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TOWNS 2016 awardee Patricia Evangelista: Silence is consent

Patty Pasion
TOWNS 2016 awardee Patricia Evangelista: Silence is consent

LeAnne Jazul

'Our job today is to remember. Give the dead names, faces, stories – beyond the fact that they were one in 4,000 or 5,000 or 30,000 killed,' says 2016 TOWNS awardee for media Patricia Evangelista

MANILA, Philippines – Rappler’s Patricia Evangelista added another item in her running list of recognitions as she was given the TOWNS award (The Outstanding Women in the Nation’s Service) for media on Thursday, November 17. 

In her acceptance speech, Evangelista, who reports on conflict, trauma, and human rights for Rappler, paid homage to victims killed in the government’s brutal war against illegal drugs.

“As we gather here tonight, somewhere in the city, in some dark alley, someone will die. Shot in the back of the head; swathed in packaging tape, tossed on a street corner by hooded men on motorcycles,” she said as she opened her speech with the story of slain accused drug dealer Jerico Camitan.

“There will be a keening mother, there will be an orphan child. There will be a new number at dawn to be added to thousands of casualties in a war with no end in sight,” she continued.

“At a time of untruths and brutality,” the TOWNS awardee said that “remembering and giving the dead names, faces, stories” is a protest against the status quo. 

“I think of journalism as protest. Our silence is consent. My commitment to TOWNS is to bear witness. To tell stories in an attempt to make the public imagine what it is to sit in front of a coffin and say, ‘Jerico, I’m sorry, I’m so sorry.’”

“My commitment is to keep trying – to keep the faith, to keep the record straight, in the hope that one morning there will be no more new names for us to remember,” she said. 

Top notch, fearless

Evangelista joins the ranks of 13 other awardees in media and journalism, including Rappler CEO Maria Ressa (2007), the late Inquirer editor-in-chief Leticia Jimenez-Magsanoc (1981) and Probe Productions founding president Cecilia Lazaro (1989), among others.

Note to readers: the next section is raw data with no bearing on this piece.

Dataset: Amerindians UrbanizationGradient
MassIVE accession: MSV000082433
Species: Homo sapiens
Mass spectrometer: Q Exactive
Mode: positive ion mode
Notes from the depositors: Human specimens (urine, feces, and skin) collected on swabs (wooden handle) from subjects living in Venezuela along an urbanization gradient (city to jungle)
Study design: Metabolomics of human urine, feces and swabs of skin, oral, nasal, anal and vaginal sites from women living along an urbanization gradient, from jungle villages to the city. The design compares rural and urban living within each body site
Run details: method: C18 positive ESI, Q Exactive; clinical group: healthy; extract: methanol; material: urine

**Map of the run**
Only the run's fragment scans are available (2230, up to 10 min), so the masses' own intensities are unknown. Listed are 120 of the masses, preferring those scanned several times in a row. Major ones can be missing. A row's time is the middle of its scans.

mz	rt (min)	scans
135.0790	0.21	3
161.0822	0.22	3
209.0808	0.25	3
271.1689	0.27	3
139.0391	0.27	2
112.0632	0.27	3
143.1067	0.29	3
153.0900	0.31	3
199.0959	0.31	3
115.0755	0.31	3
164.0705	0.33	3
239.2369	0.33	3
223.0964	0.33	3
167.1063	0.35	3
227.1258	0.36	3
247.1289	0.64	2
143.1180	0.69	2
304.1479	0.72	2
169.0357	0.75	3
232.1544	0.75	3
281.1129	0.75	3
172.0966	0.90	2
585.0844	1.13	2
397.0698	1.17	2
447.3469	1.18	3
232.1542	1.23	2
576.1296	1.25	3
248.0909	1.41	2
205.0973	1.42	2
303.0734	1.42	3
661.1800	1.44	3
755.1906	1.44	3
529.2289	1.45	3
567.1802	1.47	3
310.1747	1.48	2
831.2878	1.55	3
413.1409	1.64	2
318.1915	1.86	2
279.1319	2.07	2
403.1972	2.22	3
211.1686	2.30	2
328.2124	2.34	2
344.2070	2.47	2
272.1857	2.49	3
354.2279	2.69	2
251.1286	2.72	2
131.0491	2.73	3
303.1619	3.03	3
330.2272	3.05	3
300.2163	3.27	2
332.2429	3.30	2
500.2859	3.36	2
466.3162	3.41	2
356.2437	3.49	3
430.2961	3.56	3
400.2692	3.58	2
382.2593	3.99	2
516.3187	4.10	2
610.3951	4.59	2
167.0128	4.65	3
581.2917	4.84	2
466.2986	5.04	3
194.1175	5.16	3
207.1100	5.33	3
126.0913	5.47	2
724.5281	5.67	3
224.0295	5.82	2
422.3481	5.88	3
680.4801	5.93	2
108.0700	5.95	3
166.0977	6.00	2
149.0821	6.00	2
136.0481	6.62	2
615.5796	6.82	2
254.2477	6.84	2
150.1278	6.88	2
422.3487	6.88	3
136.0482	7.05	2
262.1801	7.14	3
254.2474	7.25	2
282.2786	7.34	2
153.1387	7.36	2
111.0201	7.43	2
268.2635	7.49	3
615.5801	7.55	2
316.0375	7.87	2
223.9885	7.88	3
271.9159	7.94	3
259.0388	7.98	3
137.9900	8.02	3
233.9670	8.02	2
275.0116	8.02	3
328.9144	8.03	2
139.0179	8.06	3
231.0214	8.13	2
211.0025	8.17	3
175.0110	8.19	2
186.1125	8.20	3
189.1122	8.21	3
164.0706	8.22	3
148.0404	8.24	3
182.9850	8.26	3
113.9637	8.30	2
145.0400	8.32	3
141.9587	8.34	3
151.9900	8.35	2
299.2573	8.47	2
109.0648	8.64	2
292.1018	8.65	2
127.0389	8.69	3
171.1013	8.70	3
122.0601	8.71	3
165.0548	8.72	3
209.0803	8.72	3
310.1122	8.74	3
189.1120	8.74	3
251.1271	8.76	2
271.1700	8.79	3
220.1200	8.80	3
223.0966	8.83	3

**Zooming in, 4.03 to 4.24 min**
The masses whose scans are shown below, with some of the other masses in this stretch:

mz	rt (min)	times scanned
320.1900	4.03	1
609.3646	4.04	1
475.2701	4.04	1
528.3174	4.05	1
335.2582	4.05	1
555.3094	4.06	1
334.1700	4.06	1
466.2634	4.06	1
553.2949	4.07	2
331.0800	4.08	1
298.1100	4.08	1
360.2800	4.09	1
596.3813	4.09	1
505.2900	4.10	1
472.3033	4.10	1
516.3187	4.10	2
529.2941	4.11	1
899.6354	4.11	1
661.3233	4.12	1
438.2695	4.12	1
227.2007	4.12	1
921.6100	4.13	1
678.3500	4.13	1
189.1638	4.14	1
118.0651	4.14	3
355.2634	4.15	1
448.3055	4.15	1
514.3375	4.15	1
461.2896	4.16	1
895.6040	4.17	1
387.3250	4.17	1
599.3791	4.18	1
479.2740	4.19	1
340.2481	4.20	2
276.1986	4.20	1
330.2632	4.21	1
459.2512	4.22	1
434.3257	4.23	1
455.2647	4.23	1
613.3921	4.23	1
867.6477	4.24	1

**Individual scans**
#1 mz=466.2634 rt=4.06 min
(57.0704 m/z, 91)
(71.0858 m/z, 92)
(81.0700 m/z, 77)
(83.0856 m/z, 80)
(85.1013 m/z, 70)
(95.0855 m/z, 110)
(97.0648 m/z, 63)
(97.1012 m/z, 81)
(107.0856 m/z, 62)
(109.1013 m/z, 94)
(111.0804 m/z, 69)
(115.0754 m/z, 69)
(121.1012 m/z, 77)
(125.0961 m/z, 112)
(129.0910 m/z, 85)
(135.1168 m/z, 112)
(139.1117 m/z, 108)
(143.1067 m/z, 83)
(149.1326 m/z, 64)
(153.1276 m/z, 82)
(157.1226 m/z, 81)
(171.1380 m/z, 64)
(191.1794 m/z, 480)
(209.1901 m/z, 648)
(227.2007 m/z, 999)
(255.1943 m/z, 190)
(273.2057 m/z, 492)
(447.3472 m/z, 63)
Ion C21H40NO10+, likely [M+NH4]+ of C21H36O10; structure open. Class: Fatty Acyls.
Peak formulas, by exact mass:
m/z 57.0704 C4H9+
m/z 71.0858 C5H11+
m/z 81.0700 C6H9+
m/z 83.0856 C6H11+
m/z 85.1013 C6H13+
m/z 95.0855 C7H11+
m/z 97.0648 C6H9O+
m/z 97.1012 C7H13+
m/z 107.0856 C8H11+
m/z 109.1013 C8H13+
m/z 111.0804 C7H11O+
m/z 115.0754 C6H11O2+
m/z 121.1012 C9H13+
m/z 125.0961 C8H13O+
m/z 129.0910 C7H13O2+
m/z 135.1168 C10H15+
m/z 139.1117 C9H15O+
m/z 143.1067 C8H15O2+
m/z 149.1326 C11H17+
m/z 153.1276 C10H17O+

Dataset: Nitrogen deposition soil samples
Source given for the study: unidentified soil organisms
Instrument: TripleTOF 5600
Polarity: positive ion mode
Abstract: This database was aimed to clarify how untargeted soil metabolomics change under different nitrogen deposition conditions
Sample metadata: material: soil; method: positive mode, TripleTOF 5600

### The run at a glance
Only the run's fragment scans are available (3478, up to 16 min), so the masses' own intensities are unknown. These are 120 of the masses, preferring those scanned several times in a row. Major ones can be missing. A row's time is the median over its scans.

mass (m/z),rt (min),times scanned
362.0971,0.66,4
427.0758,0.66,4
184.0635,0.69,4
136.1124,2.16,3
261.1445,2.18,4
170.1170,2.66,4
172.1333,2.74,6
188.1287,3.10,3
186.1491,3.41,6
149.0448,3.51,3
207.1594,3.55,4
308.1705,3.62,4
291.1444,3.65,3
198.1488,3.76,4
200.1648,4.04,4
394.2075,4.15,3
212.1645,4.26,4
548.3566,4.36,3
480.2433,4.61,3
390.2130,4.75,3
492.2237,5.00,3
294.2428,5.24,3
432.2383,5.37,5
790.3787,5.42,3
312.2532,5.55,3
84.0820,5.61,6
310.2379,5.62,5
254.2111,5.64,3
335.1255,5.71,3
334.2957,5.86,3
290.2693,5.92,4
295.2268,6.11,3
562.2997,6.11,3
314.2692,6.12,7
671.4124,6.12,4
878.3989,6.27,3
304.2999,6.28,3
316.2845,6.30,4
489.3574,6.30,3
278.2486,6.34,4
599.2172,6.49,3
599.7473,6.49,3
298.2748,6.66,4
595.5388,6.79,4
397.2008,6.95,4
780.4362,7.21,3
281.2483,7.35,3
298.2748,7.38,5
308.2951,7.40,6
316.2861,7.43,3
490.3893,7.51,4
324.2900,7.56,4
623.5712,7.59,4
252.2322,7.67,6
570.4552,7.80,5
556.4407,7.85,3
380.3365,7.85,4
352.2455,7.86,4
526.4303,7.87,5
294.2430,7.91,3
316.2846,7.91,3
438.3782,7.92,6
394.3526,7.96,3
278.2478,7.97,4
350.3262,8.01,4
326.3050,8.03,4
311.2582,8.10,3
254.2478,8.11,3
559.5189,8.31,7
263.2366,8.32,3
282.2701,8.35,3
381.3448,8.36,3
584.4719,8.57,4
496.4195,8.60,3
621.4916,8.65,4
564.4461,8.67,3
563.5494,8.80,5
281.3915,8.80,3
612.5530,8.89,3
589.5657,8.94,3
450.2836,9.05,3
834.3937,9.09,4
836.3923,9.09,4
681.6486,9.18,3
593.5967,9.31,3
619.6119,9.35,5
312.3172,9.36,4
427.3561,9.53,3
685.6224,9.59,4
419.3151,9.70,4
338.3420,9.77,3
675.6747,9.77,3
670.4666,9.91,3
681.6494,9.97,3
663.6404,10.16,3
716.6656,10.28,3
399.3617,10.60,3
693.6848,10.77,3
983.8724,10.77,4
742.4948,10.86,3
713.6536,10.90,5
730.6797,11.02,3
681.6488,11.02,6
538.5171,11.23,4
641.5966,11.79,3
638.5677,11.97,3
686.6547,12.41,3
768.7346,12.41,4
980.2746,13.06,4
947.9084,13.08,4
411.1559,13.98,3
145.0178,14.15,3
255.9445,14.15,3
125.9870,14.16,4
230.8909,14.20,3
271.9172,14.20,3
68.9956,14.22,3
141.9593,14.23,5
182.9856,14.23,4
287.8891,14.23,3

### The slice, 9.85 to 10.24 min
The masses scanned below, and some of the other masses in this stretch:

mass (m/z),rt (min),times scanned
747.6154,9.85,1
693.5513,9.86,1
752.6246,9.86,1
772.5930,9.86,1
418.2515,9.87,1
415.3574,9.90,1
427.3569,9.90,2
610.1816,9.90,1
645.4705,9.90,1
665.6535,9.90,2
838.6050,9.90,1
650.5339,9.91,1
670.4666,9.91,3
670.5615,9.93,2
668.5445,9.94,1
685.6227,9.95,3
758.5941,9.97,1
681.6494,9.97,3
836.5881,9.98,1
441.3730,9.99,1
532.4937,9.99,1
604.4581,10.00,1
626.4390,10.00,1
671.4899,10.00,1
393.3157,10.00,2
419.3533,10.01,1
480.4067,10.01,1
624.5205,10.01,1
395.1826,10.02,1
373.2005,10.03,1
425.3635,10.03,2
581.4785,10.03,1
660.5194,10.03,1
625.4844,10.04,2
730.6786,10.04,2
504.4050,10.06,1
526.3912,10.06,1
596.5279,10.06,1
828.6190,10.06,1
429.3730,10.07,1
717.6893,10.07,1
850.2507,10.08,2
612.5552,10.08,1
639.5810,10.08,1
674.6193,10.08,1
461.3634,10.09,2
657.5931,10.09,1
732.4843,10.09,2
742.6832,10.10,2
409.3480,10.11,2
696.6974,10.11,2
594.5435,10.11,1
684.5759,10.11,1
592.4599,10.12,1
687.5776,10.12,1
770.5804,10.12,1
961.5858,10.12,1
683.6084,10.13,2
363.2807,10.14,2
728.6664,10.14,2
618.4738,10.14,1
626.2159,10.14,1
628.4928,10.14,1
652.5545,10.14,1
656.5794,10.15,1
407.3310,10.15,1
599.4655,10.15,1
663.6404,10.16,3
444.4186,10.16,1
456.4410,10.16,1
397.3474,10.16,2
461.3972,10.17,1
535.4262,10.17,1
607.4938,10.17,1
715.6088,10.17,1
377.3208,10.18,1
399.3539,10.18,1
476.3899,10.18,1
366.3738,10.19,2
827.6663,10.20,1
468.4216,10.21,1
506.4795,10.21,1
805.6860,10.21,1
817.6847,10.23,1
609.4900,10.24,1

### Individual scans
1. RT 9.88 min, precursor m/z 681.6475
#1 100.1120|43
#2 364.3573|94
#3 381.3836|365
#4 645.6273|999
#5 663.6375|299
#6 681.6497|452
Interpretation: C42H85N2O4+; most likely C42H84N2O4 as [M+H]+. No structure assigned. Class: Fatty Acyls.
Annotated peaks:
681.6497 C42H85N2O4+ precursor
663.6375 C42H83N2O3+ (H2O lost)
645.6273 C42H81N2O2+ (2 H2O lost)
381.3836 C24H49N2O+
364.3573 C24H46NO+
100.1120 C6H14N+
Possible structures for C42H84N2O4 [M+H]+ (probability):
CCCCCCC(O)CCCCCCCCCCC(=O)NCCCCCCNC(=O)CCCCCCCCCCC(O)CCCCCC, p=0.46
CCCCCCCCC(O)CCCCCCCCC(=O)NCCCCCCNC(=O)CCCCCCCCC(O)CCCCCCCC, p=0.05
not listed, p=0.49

TOWNS Foundations recognized Evangelista for her “top-notch and fearless” work in three platforms of media – print, video, and photography. 

Prior to joining Rappler, she was a young columnist for the Philippine Daily Inquirer. But she is best known for establishing Storyline Company Productions, which produces heartfelt documentaries aired via the ABS-CBN News Channel. 

Among Evangelista’s list of recognitions are: Agence France Presse Kate Webb Award, New York Festivals Prize, and the National Commission for Culture and the Arts’ (NCCA) Ani ng Dangal for Broadcast Arts.

She is also the only woman in this year’s Ten Outstanding Young Men (TOYM) Awards.

Other TOWNS awardees for this year are Cherrie Atiliano (social development), Hidilyn Diaz (sports), Luisa Lorenzo (arts), Marissa Martinez (government service), Aisa Mijeno (social enterprise), Sabrina Ongkiko (education), and Jocelle Sigue (information and communications technology). (READ: TOWNS 2016: What makes these women outstanding?)  – 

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Patty Pasion

Patty leads the Rappler+ membership program. She used to be a Rappler multimedia reporter who covered politics, labor, and development issues of vulnerable sectors.